Bengaluru: Activity in India’s dominant service sector accelerated in April thanks to a pick up in new business that encouraged firms to hire at the fastest pace in seven years, a private survey showed on Friday.
With growth in new orders and easing inflationary pressures also helping in improved demand conditions, the Nikkei India Services Business Activity Index climbed to 51.4 in April from 50.3 in March.
“This signalled a faster expansion in output at Indian service firms than in the prior month,” the survey report said.
Indications of solid services and manufacturing growth, supported by improved demand, suggest Asia’s third largest economy is motoring along nicely as it shrugs off disruptions caused by a goods and services tax (GST) and demonetisation.
The Nikkei/IHS Markit Services Purchasing Managers’ Index rose to a three-month high at 51.4 in April from March’s 50.3, holding above the 50-mark that separates growth from contraction for a second month.
“It was encouraging to see the Indian service economy report a positive start in the April quarter, with output growth gaining momentum as demand conditions improve,” Aashna Dodhia, an economist at IHS Markit, said in a statement accompanying the survey.
“India’s overall economy also saw price pressures moderating further, with input and output charge inflation registering at the slowest since September 2017 and June 2017 respectively.”
Inflation could, therefore, slow further from March’s five-month low and closer to the Reserve Bank of India’s medium-term target of 4.0 percent. That would allow the central bank to stay on hold until the second half of next year as expected
A sister survey on Wednesday showed factory activity accelerated in April on strong domestic demand and output.The survey showed strong domestic and foreign demand and drove the sub-index on new business to 51.4 from 50.6 in March.
Taken together, they pushed the composite PMI, which includes both manufacturing and services, to 51.9 in April from March’s 50.8, its highest in three months.
“As the service economy contributes a greater proportion to real GDP, and continued to be outperformed by its manufacturing counterpart, overall private sector growth was only modest and below the historical trend,” Dodhia said.
Service providers remained optimistic about growth in the year ahead, although the expectations index slipped slightly from March’s reading.
The service sector plays a crucial role in India’s economy as it contributes about 60 percent to the country’s gross domestic product.
India regained its status as the world’s fastest growing major economy in the October-December quarter, surpassing China for the first time in a year, and is likely to retain that title this year and next.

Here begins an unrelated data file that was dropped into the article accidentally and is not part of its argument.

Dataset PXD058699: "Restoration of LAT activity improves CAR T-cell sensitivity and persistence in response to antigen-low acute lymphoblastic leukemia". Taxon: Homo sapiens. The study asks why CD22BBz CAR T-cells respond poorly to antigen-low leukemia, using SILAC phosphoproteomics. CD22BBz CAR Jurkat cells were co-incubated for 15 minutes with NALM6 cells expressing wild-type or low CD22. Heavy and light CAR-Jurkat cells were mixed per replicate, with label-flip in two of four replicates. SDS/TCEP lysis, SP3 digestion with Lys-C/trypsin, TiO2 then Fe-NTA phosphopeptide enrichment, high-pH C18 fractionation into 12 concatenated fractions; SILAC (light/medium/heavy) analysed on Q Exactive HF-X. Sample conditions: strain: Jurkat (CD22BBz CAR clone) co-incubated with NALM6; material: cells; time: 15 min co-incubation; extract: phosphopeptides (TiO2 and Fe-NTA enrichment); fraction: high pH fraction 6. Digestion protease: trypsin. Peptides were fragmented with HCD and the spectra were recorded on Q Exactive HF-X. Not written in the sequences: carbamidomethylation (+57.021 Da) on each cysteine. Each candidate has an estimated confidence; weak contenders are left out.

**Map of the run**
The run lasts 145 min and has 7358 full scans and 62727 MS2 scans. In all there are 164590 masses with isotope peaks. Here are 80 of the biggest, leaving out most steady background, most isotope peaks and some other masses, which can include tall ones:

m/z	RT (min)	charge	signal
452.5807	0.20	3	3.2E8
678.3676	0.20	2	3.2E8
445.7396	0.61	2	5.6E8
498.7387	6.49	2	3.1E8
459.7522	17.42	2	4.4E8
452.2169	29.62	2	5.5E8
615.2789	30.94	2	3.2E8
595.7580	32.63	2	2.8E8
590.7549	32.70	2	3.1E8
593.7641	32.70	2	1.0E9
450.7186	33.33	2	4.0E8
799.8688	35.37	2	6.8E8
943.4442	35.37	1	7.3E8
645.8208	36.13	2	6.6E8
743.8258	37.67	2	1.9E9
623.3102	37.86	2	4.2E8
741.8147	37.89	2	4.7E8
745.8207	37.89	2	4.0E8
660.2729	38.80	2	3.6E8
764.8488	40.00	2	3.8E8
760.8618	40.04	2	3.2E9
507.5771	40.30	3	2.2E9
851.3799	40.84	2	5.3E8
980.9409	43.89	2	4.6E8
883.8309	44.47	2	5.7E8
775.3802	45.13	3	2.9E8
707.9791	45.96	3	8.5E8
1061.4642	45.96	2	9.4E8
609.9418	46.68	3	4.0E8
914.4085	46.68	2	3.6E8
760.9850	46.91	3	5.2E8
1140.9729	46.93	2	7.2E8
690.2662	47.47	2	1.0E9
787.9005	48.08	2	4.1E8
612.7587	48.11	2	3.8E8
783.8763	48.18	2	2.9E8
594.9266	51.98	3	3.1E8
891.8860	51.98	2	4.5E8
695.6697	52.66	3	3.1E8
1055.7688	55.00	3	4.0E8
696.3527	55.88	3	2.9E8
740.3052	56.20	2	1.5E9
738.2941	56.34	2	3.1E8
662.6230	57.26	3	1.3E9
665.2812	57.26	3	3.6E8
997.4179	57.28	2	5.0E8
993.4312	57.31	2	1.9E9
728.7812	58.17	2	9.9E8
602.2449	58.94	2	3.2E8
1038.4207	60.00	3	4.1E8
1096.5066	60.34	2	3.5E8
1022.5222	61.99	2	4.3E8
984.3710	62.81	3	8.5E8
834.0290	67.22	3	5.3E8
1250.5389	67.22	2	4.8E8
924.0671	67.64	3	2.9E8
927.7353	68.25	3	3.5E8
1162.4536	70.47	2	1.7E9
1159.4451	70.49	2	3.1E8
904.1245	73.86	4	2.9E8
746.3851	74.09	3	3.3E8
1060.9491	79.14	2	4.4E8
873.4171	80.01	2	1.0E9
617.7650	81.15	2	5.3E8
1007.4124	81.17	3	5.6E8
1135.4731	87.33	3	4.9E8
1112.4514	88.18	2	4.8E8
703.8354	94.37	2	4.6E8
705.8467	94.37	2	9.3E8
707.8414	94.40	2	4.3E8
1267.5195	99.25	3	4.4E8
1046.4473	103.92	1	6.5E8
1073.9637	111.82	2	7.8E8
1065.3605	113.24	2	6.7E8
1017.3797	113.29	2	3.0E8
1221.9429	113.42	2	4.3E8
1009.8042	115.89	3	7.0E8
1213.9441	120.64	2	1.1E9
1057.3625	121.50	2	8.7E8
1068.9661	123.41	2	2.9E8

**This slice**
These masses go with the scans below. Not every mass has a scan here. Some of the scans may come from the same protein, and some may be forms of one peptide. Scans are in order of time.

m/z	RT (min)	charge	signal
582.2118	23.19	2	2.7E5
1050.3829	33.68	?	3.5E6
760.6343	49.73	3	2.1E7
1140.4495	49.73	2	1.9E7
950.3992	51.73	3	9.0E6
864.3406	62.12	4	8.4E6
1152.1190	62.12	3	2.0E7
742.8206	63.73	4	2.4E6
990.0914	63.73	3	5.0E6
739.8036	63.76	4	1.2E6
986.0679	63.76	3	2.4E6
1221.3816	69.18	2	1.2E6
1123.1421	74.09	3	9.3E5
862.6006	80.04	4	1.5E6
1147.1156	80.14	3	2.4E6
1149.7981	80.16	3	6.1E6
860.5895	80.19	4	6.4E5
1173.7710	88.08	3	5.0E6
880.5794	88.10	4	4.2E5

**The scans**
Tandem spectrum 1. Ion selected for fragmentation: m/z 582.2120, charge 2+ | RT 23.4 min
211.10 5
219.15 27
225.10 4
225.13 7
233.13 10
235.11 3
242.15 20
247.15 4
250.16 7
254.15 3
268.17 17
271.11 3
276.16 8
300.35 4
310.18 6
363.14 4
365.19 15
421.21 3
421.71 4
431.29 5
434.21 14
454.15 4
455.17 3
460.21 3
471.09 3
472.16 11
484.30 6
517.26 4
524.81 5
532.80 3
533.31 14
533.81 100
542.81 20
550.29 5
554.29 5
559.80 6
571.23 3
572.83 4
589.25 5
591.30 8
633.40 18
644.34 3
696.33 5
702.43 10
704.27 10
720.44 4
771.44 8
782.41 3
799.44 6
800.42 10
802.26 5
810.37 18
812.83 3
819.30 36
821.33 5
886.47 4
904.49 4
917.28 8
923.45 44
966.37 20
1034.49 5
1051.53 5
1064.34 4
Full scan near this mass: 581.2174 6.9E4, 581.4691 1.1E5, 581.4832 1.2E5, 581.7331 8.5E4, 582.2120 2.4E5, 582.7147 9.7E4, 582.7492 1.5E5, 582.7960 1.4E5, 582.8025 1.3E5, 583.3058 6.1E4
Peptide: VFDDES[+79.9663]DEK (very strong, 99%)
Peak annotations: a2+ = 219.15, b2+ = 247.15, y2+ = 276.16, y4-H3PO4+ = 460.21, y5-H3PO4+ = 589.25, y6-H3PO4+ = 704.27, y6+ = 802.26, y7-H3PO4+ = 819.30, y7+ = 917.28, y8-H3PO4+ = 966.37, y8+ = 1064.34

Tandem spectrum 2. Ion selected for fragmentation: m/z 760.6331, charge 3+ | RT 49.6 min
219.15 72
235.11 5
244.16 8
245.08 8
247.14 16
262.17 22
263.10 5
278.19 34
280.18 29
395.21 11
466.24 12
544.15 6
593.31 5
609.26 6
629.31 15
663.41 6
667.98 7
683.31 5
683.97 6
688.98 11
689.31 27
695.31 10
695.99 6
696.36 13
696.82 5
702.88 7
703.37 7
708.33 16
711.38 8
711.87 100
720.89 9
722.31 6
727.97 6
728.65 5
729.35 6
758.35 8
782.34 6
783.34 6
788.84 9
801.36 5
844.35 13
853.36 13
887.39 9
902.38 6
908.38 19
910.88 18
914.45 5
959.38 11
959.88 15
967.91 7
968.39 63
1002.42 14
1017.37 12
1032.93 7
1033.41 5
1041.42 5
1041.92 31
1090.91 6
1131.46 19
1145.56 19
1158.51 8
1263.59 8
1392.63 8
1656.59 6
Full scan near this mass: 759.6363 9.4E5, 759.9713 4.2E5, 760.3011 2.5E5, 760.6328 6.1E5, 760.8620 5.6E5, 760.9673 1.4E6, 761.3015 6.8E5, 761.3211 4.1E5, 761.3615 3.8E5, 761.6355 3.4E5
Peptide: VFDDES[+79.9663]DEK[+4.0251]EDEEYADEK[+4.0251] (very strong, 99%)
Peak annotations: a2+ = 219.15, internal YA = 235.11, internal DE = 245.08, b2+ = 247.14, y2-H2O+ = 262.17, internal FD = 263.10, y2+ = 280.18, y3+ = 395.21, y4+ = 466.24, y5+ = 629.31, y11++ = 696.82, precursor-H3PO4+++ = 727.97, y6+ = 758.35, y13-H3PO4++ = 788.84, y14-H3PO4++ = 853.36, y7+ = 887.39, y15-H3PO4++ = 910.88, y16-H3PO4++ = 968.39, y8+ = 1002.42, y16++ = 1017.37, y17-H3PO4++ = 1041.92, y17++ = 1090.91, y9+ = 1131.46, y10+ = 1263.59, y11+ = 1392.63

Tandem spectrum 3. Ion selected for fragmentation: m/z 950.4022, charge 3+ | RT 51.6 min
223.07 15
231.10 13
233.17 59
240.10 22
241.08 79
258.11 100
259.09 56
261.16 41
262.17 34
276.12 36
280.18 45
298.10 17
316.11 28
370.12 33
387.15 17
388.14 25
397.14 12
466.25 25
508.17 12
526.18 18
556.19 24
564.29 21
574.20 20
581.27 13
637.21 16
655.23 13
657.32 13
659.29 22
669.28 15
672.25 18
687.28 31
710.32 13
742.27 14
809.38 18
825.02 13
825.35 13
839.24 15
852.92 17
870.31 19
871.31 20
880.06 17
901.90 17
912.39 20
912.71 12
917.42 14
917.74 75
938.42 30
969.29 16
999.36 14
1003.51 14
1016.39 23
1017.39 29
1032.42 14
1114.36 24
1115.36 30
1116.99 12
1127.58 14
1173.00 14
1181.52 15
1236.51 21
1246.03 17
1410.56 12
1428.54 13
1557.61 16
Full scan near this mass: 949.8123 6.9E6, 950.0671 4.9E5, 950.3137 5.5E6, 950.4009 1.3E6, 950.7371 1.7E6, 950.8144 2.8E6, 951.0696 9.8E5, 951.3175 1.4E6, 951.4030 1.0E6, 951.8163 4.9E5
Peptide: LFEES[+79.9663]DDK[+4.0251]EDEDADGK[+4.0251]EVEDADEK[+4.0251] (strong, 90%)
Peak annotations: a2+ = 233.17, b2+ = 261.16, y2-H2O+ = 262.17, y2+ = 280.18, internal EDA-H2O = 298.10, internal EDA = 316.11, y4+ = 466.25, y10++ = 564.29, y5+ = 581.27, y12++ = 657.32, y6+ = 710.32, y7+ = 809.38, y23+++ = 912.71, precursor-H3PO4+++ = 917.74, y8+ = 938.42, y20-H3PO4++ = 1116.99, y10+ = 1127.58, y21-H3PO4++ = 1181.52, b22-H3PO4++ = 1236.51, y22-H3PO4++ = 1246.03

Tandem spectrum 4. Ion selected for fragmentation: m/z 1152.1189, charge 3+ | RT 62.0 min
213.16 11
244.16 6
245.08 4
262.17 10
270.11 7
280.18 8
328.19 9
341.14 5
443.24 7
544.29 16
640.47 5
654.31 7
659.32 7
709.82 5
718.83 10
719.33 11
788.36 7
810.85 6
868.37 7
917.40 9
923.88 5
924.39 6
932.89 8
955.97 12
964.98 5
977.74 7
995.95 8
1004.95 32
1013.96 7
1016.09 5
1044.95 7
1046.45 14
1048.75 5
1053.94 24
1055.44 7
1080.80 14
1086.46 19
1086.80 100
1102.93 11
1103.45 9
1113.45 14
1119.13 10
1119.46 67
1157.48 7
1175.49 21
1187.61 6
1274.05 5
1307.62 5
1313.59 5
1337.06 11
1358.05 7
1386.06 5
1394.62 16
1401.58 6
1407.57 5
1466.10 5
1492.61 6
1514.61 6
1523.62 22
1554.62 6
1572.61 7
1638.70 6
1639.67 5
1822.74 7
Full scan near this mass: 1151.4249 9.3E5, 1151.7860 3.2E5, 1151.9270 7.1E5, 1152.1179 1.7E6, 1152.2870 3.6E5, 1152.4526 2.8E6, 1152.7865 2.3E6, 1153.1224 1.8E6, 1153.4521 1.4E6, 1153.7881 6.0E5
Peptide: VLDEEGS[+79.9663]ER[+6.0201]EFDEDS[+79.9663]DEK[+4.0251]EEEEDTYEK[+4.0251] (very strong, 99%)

What the latest PMIs mean for Asia
Heatmap 1: Headline manufacturing PMIs and new orders
At the surface, neither here nor there, said Frederic Neumann, Co-head of Asia Economics Research and Abanti Bhaumik, Economics Associate, Bangalore of HSBC Global explaining what the PMIs mean for Asia. “One average, headline manufacturing PMIs were unchanged on the month for emerging Asia. India ticked up nicely, as did Indonesia, the Philippines, and Vietnam. Japan, too, showed a bounce. But that was offset by weaker numbers elsewhere. China’s two measures are a wash. What’s more worrying is that new export orders stalled. Blame the turn in the global electronics cycle, especially consumer products. Fortunately, local demand appears more resilient, helping to support overall production. With numbers like these, inflation remains well contained across the region. Rate hikes: few and far in between.,” they said.
Heatmap 2: Manufacturing PMIs new export orders and employment
Turn to our first heatmap (above). Not too shabby at first glance. Some headline PMIs are up, others down. The global measure even managed to tick up in April. In Asia, Korea, Malaysia, and Thailand remain below the waterline. Taiwan’s measure, while positive, slid further – a good proxy for the easing electronics cycle. China’s two measures headed in opposite direction: steady, if uninspiring, manufacturing growth.
Developed markets continue to outperform (chart 1). Japan bounced, the Eurozone is still growing at a respectable pace, and the two US measures diverged.
Chart 1: Headline Manufacturing PMIs
New orders send the same, broad message: easing fractionally in Asia. Our new orders minus inventory measure suggests a further deceleration in output growth, though not exactly a collapse (chart 2).
Chart 2: Manufacturing PMIs new orders minus inventory and output growth
Here is the kicker though: new export orders stalled.
Take a look at our second heatmap. Only the Philippines, Thailand, and Vietnam saw a tick-up. Note the sharp drops in Japan, Taiwan, and China’s Caixin PMI. On average, new export orders for emerging Asia contracted – the first time since December 2016.
New orders, as mentioned, held up much better. That implies domestic demand is more resilient (chart 3). Trouble is, a sharp export downturn can over time drag down local activity, raising risks to overall growth. Fortunately, so far, employment seems to be holding up (second heatmap), although continued job shedding in China suggests that consumption isn’t going to sharply accelerate any time soon.
Chart 3: Emerging Asia manufacturing PMIs new orders and new export orders
Silver lining? Inflation. Or, rather, lack there-of. Barring big exchange rate moves, few central bankers in Asia should feel the itch to follow the Fed any time soon.